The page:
Arnold V Yellowtone Mountain Club Summary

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Summary judgment is appropriate when the moving party can show that there is no genuine issue of material fact and that the moving party is entitled to judgment as a matter of law. Cecil v. Cardinal Drilling Co., 244 Mont. 405, 409, 797 P.2d 232, 234 (1990); Mont. R. Civ. P. 56(c). A material fact involves the elements of the cause of action or defenses at issue to an extent that necessitates resolution of the issue by a trier of fact. Arnold v. Yellowstone Mountain Club, LLC, 2004 MT 284, ¶ 15, 323 Mont. 295, 100 P.3d 137. The moving party has the initial burden of proving no genuine issue of fact. Once this is met, the burden shifts to the opposing party to present material evidence that is not “mere conclusory or speculative,”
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Good cause is defined as “reasonable job-related grounds for dismissal based on a failure to satisfactorily perform job duties, disruption of the employer’s operation, or other legitimate business reason.” Mont. Code Ann. § 39-2-903(5). A legitimate business reason is, “. . . a reason that is neither false, whimsical, arbitrary or capricious. . .," and the reason must have some logical relationship to the needs of the business. Buck v. Billings Mont. Chevrolet, Inc., 248 Mont. 276, 281-82, 811 P.2d 537, 541 (1991). To overcome summary judgment for good cause, Chigurh must prove that he was neither let go for economic reasons nor for managerial discretion. However, the undisputed evidence proves that Chigurh was let go for both financial reasons (associated with not executing Wells’s agreement to return to his executive chef position) and for the discretion BWO has in terminating managerial employees. As a matter of law, Chigurh cannot overcome summary judgment because the undisputed facts prove BWO had good cause to terminate…show more content…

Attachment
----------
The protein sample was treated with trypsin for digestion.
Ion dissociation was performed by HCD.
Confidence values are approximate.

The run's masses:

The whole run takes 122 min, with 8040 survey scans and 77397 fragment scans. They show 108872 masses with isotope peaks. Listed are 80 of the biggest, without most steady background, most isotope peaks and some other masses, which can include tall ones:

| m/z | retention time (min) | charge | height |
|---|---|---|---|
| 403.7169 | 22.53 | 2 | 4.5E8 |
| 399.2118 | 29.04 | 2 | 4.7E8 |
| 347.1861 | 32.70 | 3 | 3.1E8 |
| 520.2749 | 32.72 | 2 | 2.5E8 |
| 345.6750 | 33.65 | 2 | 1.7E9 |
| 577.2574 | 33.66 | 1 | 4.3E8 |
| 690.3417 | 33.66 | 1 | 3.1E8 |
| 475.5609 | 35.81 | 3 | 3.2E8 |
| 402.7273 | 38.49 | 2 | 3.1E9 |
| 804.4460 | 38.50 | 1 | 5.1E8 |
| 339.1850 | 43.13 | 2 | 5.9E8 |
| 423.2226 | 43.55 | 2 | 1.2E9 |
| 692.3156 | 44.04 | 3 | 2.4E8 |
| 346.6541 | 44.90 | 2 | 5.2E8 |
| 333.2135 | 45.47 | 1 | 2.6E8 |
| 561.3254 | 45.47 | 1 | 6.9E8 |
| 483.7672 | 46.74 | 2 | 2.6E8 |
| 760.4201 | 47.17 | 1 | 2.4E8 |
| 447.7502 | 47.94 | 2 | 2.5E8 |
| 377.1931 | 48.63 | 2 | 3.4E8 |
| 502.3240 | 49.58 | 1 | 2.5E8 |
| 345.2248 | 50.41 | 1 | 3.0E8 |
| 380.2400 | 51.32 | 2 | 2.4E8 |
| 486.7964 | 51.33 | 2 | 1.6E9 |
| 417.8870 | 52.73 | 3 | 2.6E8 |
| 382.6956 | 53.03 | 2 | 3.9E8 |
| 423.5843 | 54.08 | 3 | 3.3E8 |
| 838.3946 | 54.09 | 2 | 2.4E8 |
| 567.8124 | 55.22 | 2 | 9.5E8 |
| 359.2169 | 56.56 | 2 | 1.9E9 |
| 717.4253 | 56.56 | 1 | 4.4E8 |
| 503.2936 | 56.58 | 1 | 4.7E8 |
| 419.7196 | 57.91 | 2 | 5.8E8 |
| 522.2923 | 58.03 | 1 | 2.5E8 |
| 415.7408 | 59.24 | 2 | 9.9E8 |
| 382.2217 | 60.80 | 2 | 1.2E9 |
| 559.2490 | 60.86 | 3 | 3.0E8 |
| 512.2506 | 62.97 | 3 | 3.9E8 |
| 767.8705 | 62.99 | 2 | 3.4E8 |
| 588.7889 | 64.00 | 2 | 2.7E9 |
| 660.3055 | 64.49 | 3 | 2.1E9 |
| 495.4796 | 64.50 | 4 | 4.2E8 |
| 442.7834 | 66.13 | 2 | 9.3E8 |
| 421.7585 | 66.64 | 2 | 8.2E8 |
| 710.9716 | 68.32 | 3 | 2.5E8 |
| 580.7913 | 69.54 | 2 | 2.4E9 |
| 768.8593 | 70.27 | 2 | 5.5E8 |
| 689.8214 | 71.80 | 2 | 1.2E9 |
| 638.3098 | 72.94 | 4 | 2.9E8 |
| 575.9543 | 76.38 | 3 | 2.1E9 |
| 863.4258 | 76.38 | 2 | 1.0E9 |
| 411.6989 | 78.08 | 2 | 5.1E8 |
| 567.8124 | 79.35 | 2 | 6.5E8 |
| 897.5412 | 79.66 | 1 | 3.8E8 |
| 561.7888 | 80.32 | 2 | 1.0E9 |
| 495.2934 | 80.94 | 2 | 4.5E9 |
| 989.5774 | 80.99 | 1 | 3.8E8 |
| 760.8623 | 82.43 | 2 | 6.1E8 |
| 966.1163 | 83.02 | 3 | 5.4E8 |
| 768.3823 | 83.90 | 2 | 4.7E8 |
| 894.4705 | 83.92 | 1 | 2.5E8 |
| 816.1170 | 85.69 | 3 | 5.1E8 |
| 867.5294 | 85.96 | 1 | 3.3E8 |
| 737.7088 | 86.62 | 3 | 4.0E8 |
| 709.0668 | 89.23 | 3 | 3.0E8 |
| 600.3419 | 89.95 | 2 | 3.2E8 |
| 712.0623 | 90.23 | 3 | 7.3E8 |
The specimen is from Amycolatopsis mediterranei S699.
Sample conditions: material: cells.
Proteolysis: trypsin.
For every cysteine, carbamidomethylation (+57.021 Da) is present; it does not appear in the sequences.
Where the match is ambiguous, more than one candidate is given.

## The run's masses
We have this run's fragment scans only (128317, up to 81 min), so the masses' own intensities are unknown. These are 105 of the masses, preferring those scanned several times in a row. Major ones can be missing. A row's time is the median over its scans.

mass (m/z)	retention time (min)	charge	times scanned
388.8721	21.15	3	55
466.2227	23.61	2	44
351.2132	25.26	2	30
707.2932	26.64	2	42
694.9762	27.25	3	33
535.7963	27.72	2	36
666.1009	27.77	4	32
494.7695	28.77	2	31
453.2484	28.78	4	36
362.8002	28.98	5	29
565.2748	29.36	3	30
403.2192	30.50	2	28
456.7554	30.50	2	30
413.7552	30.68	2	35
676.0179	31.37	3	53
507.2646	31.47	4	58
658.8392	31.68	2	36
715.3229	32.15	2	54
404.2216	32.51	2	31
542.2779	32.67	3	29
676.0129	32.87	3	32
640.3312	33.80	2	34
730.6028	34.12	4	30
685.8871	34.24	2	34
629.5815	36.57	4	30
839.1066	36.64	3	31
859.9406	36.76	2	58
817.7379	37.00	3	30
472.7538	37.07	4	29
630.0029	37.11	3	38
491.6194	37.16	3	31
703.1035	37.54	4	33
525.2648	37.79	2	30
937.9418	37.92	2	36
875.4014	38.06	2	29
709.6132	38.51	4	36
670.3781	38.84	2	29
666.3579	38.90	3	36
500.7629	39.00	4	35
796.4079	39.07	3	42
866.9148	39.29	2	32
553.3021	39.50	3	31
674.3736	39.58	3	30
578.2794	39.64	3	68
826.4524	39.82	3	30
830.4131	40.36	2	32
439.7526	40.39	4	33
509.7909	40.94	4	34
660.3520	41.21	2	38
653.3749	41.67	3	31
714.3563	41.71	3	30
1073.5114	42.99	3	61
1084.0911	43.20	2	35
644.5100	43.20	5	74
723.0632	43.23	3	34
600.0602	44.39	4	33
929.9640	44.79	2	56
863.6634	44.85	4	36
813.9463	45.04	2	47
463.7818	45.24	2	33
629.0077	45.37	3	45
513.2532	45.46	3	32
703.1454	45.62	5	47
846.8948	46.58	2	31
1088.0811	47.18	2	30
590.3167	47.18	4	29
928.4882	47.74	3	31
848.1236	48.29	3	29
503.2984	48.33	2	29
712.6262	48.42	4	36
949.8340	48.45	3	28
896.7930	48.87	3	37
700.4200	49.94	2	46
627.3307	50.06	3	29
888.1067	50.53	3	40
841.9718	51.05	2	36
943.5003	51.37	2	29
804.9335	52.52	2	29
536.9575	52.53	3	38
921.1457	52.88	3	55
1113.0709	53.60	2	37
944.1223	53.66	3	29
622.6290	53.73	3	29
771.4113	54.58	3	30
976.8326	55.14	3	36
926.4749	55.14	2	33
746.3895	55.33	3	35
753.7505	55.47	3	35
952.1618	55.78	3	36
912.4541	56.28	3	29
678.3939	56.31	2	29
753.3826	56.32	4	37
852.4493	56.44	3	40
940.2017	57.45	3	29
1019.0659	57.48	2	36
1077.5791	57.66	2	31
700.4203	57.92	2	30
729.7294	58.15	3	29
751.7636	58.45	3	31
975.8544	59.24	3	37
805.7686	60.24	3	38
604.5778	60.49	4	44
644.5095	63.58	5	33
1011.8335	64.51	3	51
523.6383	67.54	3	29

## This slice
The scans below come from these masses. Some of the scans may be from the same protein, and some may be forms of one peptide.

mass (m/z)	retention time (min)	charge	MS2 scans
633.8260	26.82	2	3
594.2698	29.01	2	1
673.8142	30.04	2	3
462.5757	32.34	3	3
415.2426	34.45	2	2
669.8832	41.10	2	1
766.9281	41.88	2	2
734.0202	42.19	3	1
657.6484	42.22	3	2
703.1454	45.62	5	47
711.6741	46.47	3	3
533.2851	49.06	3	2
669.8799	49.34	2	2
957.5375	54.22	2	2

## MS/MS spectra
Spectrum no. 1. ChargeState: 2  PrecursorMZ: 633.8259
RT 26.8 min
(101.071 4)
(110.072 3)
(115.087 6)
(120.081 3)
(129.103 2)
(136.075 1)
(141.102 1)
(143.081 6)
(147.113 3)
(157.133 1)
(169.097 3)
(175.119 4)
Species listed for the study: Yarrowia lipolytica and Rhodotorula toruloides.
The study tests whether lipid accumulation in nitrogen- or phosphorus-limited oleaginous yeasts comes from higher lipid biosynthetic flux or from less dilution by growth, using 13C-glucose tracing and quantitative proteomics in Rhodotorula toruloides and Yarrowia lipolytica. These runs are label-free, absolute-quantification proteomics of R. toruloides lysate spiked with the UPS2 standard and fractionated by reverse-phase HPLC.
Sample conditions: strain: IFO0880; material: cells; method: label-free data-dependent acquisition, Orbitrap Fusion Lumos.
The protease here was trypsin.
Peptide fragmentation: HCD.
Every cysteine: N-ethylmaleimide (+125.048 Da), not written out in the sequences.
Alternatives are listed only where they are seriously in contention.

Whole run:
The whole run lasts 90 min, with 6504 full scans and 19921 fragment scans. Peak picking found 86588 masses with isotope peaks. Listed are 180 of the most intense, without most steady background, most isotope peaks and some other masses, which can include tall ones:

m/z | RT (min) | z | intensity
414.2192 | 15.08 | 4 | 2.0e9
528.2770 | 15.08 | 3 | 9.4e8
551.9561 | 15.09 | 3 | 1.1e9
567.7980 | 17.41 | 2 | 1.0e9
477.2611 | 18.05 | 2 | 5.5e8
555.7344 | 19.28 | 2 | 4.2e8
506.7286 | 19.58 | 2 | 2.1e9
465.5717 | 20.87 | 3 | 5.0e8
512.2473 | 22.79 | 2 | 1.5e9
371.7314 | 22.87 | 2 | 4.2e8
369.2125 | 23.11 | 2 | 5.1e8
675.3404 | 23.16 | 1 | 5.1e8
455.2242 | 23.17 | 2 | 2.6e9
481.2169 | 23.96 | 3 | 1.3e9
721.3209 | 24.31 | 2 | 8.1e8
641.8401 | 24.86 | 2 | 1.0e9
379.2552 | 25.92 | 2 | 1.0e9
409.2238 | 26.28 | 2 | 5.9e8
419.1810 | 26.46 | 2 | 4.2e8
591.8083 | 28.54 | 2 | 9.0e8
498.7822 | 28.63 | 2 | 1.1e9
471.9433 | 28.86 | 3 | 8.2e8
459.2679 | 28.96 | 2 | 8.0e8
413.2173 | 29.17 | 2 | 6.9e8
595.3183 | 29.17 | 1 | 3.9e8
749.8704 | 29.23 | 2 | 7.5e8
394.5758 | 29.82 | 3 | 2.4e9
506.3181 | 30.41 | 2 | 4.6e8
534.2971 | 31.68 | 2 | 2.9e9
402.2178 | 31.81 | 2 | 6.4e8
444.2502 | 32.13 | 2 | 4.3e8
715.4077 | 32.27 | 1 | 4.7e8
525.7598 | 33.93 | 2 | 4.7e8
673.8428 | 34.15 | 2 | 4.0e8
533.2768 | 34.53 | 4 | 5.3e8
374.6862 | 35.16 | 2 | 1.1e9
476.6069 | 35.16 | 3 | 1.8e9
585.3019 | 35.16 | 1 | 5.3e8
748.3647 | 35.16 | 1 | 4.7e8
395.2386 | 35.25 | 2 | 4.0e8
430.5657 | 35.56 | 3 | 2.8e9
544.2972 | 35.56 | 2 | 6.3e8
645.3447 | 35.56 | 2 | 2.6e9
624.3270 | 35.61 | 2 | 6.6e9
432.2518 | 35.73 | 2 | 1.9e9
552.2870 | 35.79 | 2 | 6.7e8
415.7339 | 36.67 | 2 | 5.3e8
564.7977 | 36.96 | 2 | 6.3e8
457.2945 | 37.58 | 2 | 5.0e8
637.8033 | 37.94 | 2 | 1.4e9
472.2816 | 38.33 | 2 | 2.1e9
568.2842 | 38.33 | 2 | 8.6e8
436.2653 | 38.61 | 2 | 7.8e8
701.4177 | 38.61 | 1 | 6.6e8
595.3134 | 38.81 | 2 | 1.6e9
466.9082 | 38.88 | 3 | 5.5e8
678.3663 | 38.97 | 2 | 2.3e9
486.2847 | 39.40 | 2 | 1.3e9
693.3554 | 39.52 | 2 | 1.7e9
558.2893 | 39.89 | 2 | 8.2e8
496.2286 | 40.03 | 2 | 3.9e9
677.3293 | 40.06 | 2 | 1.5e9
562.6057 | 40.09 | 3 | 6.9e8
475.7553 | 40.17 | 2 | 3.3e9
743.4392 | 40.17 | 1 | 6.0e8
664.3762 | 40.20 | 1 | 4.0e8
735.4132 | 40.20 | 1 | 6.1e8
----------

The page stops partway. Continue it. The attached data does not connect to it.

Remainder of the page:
Unlike in Cecil where the record arguably showed the employer would not have suffered economic hardship, here the undisputed facts prove that BWO would have likely suffered immense economic hardship. If Wells would not have been reinstated as executive chef, the litigation costs alone would have greatly affected the economic vitality of BWO. On top of litigation costs, BWO would have likely had to pay Wells’s salary for an undetermined time, which at the time was $87,500 per year. Compl. ¶ 4, Feb. 12, 2016. Paying this amount alone would greatly have decreased the profitability of BWO, and coupled with the possibility of having to pay Wells an additional $100,000 for the full market value of his former stock, the only reasonable choice was to reinstate Wells as executive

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